Statistical methods help in the understanding and analyzing the behavior of data. We will now learn a few statistical functions, which we can apply on Pandas objects.

Series, DatFrames and Panel, all have the function **pct_change()**. This function compares every element with its prior element and computes the change percentage.

import pandas as pd import numpy as np s = pd.Series([1,2,3,4,5,4]) print s.pct_change() df = pd.DataFrame(np.random.randn(5, 2)) print df.pct_change()

Its **output** is as follows −

0 NaN 1 1.000000 2 0.500000 3 0.333333 4 0.250000 5 -0.200000 dtype: float64 0 1 0 NaN NaN 1 -15.151902 0.174730 2 -0.746374 -1.449088 3 -3.582229 -3.165836 4 15.601150 -1.860434

By default, the **pct_change()** operates on columns; if you want to apply the same row wise, then use **axis=1()** argument.

Covariance is applied on series data. The Series object has a method cov to compute covariance between series objects. NA will be excluded automatically.

import pandas as pd import numpy as np s1 = pd.Series(np.random.randn(10)) s2 = pd.Series(np.random.randn(10)) print s1.cov(s2)

Its **output** is as follows −

-0.12978405324

Covariance method when applied on a DataFrame, computes **cov** between all the columns.

import pandas as pd import numpy as np frame = pd.DataFrame(np.random.randn(10, 5), columns=['a', 'b', 'c', 'd', 'e']) print frame['a'].cov(frame['b']) print frame.cov()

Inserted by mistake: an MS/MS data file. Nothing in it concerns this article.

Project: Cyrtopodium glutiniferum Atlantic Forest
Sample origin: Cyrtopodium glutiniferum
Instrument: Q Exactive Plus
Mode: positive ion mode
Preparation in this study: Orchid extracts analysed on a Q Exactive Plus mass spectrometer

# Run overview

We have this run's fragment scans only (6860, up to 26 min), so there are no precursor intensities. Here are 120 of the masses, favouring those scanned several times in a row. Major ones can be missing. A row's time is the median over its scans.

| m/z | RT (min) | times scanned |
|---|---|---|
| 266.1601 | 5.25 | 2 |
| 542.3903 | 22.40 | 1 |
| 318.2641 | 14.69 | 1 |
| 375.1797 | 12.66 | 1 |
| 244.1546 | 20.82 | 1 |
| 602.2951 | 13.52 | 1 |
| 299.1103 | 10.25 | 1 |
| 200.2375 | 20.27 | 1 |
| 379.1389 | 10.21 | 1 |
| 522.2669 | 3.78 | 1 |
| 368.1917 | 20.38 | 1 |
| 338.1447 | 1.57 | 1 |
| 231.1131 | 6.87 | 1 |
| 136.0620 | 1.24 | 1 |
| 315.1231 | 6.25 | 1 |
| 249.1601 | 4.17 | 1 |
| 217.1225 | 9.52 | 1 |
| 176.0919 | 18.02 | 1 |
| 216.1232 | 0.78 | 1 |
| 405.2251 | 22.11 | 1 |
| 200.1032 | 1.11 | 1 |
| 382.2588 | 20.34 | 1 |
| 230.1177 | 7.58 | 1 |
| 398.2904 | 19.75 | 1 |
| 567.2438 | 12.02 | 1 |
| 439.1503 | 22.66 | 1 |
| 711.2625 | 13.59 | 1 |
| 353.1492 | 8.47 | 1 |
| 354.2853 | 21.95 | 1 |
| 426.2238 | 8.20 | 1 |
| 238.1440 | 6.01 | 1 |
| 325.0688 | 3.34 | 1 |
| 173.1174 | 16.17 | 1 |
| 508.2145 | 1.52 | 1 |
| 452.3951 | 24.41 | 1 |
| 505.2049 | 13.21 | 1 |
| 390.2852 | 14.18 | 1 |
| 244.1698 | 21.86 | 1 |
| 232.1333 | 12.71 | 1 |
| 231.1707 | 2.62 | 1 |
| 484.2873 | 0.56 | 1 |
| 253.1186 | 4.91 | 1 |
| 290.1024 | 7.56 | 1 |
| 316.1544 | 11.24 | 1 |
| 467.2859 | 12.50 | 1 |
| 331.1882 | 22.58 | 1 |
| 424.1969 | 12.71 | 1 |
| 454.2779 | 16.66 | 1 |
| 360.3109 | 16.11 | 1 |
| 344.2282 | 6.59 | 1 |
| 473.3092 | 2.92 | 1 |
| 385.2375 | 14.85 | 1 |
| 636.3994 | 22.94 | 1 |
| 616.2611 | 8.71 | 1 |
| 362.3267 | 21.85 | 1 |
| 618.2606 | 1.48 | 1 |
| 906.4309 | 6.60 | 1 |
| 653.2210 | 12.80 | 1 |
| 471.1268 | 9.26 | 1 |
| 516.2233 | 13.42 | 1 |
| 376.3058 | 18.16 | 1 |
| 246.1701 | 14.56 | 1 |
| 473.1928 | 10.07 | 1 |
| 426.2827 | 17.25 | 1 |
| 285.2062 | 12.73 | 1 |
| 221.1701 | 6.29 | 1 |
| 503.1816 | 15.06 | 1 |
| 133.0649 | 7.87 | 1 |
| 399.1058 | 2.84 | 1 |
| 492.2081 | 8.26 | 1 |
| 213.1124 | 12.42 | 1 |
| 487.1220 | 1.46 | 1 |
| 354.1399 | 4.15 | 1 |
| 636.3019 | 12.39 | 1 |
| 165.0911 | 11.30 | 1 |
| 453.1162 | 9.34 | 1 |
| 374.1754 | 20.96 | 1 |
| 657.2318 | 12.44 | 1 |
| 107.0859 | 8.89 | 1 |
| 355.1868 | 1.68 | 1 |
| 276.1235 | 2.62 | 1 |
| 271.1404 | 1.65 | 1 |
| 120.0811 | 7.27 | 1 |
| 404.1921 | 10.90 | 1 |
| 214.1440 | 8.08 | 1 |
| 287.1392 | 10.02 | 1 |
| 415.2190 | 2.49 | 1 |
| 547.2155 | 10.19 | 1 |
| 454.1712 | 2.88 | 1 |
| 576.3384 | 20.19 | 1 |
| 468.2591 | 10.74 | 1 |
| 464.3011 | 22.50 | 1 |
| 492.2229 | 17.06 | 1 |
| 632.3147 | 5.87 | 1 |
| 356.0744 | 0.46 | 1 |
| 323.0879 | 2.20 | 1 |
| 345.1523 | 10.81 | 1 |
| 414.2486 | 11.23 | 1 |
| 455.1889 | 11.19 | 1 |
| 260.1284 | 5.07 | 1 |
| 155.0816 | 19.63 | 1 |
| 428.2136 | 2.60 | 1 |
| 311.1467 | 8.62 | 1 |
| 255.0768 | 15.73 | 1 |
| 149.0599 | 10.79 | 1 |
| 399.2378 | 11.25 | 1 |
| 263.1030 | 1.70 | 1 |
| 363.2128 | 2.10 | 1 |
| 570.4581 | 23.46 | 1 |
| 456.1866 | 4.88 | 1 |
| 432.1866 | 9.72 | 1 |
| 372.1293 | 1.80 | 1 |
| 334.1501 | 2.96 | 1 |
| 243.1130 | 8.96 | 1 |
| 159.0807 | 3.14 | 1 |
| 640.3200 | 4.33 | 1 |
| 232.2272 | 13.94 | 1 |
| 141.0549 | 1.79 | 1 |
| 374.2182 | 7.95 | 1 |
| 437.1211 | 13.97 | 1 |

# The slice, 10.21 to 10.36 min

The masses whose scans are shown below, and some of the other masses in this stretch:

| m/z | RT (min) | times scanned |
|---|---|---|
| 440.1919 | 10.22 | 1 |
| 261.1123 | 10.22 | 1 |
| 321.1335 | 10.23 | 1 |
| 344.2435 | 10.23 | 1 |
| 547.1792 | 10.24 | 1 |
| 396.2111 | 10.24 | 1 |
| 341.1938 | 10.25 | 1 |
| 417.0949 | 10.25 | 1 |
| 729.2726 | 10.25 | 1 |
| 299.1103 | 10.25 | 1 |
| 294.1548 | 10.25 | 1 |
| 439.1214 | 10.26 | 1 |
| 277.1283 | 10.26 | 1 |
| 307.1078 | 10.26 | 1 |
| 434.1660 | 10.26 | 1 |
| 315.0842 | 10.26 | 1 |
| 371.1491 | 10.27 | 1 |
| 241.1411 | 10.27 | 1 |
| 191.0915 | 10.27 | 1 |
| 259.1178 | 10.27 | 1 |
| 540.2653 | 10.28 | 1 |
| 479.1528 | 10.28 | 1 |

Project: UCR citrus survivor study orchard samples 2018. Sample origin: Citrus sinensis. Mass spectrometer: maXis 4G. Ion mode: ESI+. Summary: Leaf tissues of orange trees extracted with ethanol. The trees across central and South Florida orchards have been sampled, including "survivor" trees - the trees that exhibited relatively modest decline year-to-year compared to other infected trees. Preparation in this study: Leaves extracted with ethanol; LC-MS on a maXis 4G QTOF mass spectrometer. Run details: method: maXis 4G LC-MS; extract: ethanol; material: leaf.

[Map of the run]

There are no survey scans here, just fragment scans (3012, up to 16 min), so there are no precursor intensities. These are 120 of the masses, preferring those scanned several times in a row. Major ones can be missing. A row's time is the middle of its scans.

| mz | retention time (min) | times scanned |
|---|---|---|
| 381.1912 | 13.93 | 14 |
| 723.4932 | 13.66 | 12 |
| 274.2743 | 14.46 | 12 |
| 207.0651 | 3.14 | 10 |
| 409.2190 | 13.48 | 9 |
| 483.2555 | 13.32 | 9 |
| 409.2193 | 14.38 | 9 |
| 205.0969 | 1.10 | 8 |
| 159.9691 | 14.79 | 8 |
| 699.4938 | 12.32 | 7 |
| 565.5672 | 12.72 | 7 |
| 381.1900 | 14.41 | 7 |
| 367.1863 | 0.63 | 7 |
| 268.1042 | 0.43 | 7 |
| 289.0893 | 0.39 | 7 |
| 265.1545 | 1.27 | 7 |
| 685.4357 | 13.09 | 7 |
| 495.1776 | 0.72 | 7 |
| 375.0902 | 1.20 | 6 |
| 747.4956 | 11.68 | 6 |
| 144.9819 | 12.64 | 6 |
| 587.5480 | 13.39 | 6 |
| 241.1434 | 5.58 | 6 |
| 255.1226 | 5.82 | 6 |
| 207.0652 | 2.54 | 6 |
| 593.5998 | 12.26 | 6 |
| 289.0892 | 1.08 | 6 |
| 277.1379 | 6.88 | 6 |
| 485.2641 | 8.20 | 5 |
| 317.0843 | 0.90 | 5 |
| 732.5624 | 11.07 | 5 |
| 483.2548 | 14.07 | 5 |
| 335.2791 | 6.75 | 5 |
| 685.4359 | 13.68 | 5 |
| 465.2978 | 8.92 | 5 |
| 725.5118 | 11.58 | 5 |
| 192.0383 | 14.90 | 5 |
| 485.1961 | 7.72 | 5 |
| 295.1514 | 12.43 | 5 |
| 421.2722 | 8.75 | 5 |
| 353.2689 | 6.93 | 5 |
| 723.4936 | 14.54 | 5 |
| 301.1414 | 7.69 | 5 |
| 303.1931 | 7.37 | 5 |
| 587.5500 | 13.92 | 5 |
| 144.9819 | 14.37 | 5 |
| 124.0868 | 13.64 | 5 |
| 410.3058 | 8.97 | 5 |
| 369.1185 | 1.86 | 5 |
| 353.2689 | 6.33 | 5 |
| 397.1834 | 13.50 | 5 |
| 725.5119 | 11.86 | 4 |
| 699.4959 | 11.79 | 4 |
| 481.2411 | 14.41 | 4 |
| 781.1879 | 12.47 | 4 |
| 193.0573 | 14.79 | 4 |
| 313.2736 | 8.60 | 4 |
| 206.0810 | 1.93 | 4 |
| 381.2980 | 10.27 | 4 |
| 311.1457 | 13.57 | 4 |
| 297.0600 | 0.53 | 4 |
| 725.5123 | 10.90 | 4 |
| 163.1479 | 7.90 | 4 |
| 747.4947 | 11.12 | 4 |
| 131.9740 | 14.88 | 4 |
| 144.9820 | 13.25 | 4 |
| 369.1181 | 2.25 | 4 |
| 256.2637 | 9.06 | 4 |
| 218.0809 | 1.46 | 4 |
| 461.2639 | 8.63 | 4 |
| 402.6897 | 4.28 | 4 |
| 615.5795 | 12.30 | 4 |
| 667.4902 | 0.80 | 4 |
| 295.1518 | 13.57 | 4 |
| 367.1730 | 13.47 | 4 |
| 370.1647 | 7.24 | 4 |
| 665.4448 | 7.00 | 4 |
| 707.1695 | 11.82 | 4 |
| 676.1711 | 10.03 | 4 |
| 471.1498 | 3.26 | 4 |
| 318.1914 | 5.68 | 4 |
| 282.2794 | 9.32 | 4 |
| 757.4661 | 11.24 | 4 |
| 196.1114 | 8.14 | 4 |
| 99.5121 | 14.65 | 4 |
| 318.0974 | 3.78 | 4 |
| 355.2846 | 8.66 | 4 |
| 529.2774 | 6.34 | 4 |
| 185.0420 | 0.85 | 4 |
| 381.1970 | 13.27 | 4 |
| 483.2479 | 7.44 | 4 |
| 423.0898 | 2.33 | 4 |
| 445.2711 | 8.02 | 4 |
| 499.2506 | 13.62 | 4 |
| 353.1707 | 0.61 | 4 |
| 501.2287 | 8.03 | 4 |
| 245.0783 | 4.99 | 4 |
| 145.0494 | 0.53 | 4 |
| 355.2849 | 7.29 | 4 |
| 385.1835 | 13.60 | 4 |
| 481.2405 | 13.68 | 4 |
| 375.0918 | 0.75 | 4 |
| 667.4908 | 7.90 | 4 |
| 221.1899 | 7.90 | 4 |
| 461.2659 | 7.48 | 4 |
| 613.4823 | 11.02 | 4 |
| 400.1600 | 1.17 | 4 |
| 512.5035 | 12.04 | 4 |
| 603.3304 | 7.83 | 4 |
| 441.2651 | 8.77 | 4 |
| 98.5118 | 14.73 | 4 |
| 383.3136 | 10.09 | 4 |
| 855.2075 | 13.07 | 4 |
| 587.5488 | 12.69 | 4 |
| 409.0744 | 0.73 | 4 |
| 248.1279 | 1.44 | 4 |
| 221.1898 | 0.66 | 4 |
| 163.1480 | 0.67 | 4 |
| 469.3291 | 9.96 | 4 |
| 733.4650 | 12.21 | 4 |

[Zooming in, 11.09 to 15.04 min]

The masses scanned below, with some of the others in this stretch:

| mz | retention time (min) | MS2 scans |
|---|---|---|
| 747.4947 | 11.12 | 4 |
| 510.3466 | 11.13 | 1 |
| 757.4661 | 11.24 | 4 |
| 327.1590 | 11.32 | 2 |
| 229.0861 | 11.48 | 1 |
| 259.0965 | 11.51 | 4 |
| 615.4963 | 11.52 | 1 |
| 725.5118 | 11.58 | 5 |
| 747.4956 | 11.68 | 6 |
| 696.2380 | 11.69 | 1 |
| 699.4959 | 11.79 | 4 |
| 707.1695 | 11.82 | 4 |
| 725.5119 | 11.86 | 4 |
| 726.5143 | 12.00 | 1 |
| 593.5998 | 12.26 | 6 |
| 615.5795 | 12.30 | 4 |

Its **output** is as follows −

-0.58312921152741437 a b c d e a 1.780628 -0.583129 -0.185575 0.003679 -0.136558 b -0.583129 1.297011 0.136530 -0.523719 0.251064 c -0.185575 0.136530 0.915227 -0.053881 -0.058926 d 0.003679 -0.523719 -0.053881 1.521426 -0.487694 e -0.136558 0.251064 -0.058926 -0.487694 0.960761

**Note** − Observe the **cov** between **a** and **b** column in the first statement and the same is the value returned by cov on DataFrame.

Correlation shows the linear relationship between any two array of values (series). There are multiple methods to compute the correlation like pearson(default), spearman and kendall.

import pandas as pd import numpy as np frame = pd.DataFrame(np.random.randn(10, 5), columns=['a', 'b', 'c', 'd', 'e']) print frame['a'].corr(frame['b']) print frame.corr()

Its **output** is as follows −

-0.383712785514 a b c d e a 1.000000 -0.383713 -0.145368 0.002235 -0.104405 b -0.383713 1.000000 0.125311 -0.372821 0.224908 c -0.145368 0.125311 1.000000 -0.045661 -0.062840 d 0.002235 -0.372821 -0.045661 1.000000 -0.403380 e -0.104405 0.224908 -0.062840 -0.403380 1.000000

If any non-numeric column is present in the DataFrame, it is excluded automatically.

Data Ranking produces ranking for each element in the array of elements. In case of ties, assigns the mean rank.

import pandas as pd import numpy as np s = pd.Series(np.random.np.random.randn(5), index=list('abcde')) s['d'] = s['b'] # so there's a tie print s.rank()

Its **output** is as follows −

a 1.0 b 3.5 c 2.0 d 3.5 e 5.0 dtype: float64

Rank optionally takes a parameter ascending which by default is true; when false, data is reverse-ranked, with larger values assigned a smaller rank.

Rank supports different tie-breaking methods, specified with the method parameter −

**average**− average rank of tied group**min**− lowest rank in the group**max**− highest rank in the group**first**− ranks assigned in the order they appear in the array